Table of Contents
- What is shoulder bursitis?
- How does a bursa become inflamed?
- What are shoulder bursitis symptoms and signs? How is shoulder bursitis diagnosed?
- How is shoulder bursitis treated?
- What is the prognosis (outlook) for shoulder bursitis?
- Can shoulder bursitis be prevented?
What is shoulder bursitis?
A bursa is a tiny fluid-filled sac that functions as a gliding surface to reduce friction between tissues of the body. The plural of bursa is bursae. There are 160 bursae in the body. The major bursae are located adjacent to the tendons near the large joints, such as the shoulders, elbows, hips, and knees.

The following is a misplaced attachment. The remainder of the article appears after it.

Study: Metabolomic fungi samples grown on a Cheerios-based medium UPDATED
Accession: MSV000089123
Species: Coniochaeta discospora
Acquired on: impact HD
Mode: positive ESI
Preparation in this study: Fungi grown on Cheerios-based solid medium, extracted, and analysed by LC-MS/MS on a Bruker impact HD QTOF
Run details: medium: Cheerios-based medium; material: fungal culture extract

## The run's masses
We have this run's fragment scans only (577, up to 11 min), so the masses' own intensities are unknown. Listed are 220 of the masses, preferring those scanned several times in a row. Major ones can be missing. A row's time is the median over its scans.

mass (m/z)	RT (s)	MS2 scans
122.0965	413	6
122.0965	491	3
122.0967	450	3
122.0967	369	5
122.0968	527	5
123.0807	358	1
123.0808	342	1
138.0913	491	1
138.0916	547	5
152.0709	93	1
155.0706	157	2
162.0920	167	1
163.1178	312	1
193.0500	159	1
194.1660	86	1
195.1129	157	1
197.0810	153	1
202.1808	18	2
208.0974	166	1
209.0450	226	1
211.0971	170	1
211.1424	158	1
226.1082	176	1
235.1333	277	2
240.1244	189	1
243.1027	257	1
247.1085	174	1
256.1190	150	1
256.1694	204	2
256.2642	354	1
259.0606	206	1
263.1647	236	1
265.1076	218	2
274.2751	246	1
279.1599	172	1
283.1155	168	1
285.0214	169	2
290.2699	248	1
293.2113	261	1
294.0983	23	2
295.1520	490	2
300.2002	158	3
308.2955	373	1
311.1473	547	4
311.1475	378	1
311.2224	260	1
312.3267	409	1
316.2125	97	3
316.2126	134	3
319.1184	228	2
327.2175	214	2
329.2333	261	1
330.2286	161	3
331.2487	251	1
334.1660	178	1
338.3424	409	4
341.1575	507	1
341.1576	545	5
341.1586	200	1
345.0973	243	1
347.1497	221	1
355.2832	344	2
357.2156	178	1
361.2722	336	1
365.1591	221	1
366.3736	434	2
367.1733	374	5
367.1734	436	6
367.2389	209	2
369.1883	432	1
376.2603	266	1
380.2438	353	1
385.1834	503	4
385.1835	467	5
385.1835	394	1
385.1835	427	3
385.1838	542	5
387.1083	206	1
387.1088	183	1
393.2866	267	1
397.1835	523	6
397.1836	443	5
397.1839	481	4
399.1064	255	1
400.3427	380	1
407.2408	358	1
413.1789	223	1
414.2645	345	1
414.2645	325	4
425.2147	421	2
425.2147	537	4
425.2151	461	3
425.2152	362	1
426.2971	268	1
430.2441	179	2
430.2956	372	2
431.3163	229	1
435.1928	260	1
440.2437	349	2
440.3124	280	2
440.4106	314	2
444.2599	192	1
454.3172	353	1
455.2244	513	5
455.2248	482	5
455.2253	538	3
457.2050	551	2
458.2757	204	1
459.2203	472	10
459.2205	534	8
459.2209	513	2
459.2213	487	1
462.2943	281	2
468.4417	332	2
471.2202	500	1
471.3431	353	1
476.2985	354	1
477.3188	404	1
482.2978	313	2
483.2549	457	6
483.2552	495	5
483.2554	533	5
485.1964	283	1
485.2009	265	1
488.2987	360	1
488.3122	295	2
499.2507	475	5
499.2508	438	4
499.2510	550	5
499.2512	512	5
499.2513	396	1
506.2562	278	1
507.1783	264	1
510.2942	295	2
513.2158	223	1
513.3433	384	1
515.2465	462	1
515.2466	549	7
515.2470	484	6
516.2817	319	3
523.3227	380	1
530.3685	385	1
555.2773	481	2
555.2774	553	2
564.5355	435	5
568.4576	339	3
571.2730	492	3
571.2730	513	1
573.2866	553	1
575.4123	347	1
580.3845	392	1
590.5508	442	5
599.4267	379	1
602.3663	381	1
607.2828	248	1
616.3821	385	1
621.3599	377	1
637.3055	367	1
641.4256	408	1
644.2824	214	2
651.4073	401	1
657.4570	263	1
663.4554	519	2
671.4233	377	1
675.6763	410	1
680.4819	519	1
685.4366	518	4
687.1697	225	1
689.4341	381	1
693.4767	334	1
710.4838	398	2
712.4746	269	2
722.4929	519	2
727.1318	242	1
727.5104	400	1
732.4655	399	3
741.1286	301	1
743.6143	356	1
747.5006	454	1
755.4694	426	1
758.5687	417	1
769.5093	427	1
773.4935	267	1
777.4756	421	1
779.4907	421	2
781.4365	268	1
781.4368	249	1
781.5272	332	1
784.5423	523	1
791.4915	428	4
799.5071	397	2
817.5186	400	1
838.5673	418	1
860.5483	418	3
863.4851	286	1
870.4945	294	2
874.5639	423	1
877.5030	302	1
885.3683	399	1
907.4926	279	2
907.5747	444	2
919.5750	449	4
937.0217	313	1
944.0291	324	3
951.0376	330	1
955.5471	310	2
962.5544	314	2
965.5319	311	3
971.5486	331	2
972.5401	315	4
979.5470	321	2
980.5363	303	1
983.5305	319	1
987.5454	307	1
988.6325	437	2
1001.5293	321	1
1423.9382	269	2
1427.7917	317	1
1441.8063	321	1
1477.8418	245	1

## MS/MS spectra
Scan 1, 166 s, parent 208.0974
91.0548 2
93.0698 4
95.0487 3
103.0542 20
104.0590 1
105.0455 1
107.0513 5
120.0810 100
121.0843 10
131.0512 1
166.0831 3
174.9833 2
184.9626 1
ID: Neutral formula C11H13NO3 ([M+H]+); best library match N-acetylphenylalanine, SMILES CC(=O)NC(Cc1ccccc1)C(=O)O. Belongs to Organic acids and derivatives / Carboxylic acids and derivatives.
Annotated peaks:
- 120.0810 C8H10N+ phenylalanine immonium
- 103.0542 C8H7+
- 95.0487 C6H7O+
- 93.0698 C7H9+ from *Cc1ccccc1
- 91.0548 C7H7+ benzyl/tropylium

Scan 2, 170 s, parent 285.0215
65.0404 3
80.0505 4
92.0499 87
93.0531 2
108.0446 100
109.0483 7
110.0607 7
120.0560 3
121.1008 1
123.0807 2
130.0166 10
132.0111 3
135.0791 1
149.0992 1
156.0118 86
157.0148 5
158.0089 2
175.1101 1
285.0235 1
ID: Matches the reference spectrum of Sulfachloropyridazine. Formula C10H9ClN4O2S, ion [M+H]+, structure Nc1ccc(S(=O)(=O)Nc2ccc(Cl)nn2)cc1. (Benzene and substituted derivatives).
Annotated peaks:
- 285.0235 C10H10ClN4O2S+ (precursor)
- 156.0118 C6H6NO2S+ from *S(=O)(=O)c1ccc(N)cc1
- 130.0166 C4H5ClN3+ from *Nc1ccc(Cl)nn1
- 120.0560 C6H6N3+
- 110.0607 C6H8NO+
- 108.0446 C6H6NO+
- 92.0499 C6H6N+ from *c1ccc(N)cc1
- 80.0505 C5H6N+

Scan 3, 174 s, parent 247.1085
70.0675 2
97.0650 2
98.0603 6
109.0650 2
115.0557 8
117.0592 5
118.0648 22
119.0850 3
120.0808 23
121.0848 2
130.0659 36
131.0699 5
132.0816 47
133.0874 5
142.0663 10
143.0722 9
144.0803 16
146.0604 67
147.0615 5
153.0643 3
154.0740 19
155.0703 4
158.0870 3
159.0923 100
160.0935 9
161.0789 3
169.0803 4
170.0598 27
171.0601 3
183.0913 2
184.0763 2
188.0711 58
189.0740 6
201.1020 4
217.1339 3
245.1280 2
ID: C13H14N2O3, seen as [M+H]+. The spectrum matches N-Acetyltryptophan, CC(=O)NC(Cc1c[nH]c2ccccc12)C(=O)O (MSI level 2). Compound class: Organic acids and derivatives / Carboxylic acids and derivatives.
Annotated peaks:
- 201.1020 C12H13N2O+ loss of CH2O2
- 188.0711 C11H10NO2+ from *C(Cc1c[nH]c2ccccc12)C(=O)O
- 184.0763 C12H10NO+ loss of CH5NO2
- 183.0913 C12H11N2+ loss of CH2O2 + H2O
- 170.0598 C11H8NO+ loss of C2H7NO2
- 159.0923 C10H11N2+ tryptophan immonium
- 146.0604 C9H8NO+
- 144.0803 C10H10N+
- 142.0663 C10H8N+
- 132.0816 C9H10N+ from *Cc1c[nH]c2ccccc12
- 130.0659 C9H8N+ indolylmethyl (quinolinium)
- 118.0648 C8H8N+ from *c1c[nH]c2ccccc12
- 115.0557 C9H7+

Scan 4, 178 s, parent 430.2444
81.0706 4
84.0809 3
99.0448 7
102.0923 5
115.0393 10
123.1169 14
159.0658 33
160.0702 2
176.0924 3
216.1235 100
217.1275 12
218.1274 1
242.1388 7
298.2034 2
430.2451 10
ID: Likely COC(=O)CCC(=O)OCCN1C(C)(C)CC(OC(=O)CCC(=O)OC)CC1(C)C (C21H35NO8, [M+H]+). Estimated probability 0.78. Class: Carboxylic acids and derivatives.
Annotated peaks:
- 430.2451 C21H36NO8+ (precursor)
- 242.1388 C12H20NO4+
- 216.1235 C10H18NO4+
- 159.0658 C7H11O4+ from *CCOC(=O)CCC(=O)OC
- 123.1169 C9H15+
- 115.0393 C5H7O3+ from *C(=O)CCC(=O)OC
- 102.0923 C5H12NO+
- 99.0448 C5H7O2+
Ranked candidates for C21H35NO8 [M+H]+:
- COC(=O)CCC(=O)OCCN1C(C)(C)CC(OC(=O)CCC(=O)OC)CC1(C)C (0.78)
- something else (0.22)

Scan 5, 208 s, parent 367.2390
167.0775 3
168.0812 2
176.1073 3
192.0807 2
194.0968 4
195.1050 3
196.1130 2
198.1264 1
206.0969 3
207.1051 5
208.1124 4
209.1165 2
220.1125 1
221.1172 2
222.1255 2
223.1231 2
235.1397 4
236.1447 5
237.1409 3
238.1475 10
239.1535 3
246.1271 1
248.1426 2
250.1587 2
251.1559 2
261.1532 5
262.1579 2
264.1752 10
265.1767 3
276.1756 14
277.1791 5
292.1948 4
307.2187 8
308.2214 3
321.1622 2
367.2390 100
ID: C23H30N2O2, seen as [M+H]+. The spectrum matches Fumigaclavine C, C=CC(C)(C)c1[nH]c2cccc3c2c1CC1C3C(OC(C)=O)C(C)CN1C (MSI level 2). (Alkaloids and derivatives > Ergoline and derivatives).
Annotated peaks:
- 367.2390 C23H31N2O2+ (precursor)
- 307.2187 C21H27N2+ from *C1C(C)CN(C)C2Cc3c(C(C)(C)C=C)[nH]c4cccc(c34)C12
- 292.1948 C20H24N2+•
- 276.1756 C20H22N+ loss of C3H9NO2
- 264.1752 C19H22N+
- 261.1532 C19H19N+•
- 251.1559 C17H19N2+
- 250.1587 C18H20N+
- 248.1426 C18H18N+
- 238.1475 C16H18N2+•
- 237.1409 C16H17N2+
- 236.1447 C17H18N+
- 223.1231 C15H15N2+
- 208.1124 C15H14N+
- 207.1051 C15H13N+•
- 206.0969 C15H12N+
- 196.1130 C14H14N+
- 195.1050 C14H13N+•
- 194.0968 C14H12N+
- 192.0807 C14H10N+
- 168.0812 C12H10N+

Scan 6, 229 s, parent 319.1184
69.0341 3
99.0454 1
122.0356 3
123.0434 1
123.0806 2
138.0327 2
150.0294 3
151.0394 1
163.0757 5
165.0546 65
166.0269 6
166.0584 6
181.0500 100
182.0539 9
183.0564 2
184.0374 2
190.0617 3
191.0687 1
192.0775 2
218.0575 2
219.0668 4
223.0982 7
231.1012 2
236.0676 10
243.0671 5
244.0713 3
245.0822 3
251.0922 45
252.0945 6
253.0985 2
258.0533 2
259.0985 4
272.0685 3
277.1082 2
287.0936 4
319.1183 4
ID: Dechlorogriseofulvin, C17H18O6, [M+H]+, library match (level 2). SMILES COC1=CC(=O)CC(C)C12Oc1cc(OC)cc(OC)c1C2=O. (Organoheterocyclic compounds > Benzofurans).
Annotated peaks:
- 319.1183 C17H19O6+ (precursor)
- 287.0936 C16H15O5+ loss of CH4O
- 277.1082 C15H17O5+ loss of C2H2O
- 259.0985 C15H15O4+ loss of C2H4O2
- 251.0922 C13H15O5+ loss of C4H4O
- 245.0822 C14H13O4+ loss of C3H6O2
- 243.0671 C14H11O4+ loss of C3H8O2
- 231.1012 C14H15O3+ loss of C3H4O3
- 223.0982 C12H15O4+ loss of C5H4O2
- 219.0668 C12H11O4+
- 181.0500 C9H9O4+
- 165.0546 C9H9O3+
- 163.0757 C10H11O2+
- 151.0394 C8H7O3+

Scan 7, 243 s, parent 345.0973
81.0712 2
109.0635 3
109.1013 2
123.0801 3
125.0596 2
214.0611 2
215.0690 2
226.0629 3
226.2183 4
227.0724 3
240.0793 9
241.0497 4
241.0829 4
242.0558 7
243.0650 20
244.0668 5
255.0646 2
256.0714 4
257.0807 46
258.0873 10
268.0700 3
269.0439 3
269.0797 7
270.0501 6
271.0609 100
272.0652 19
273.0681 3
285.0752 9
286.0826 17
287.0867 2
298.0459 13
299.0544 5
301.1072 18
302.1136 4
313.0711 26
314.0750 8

Bursitis is inflammation of a bursa. Injury or inflammation of a bursa around the shoulder joint occurs causes shoulder bursitis.
How does a bursa become inflamed?
A bursa can become inflamed from injury, infection (rare in the shoulder), or an underlying rheumatic condition. Examples include infection of the bursa in front of the knee from a knee scraping on asphalt (septic prepatellar bursitis), inflammation of the elbow bursa from gout crystals (gouty olecranon bursitis), or injury as subtle as lifting a bag of groceries into the car, which could inflame the shoulder bursa (shoulder bursitis). Continue Reading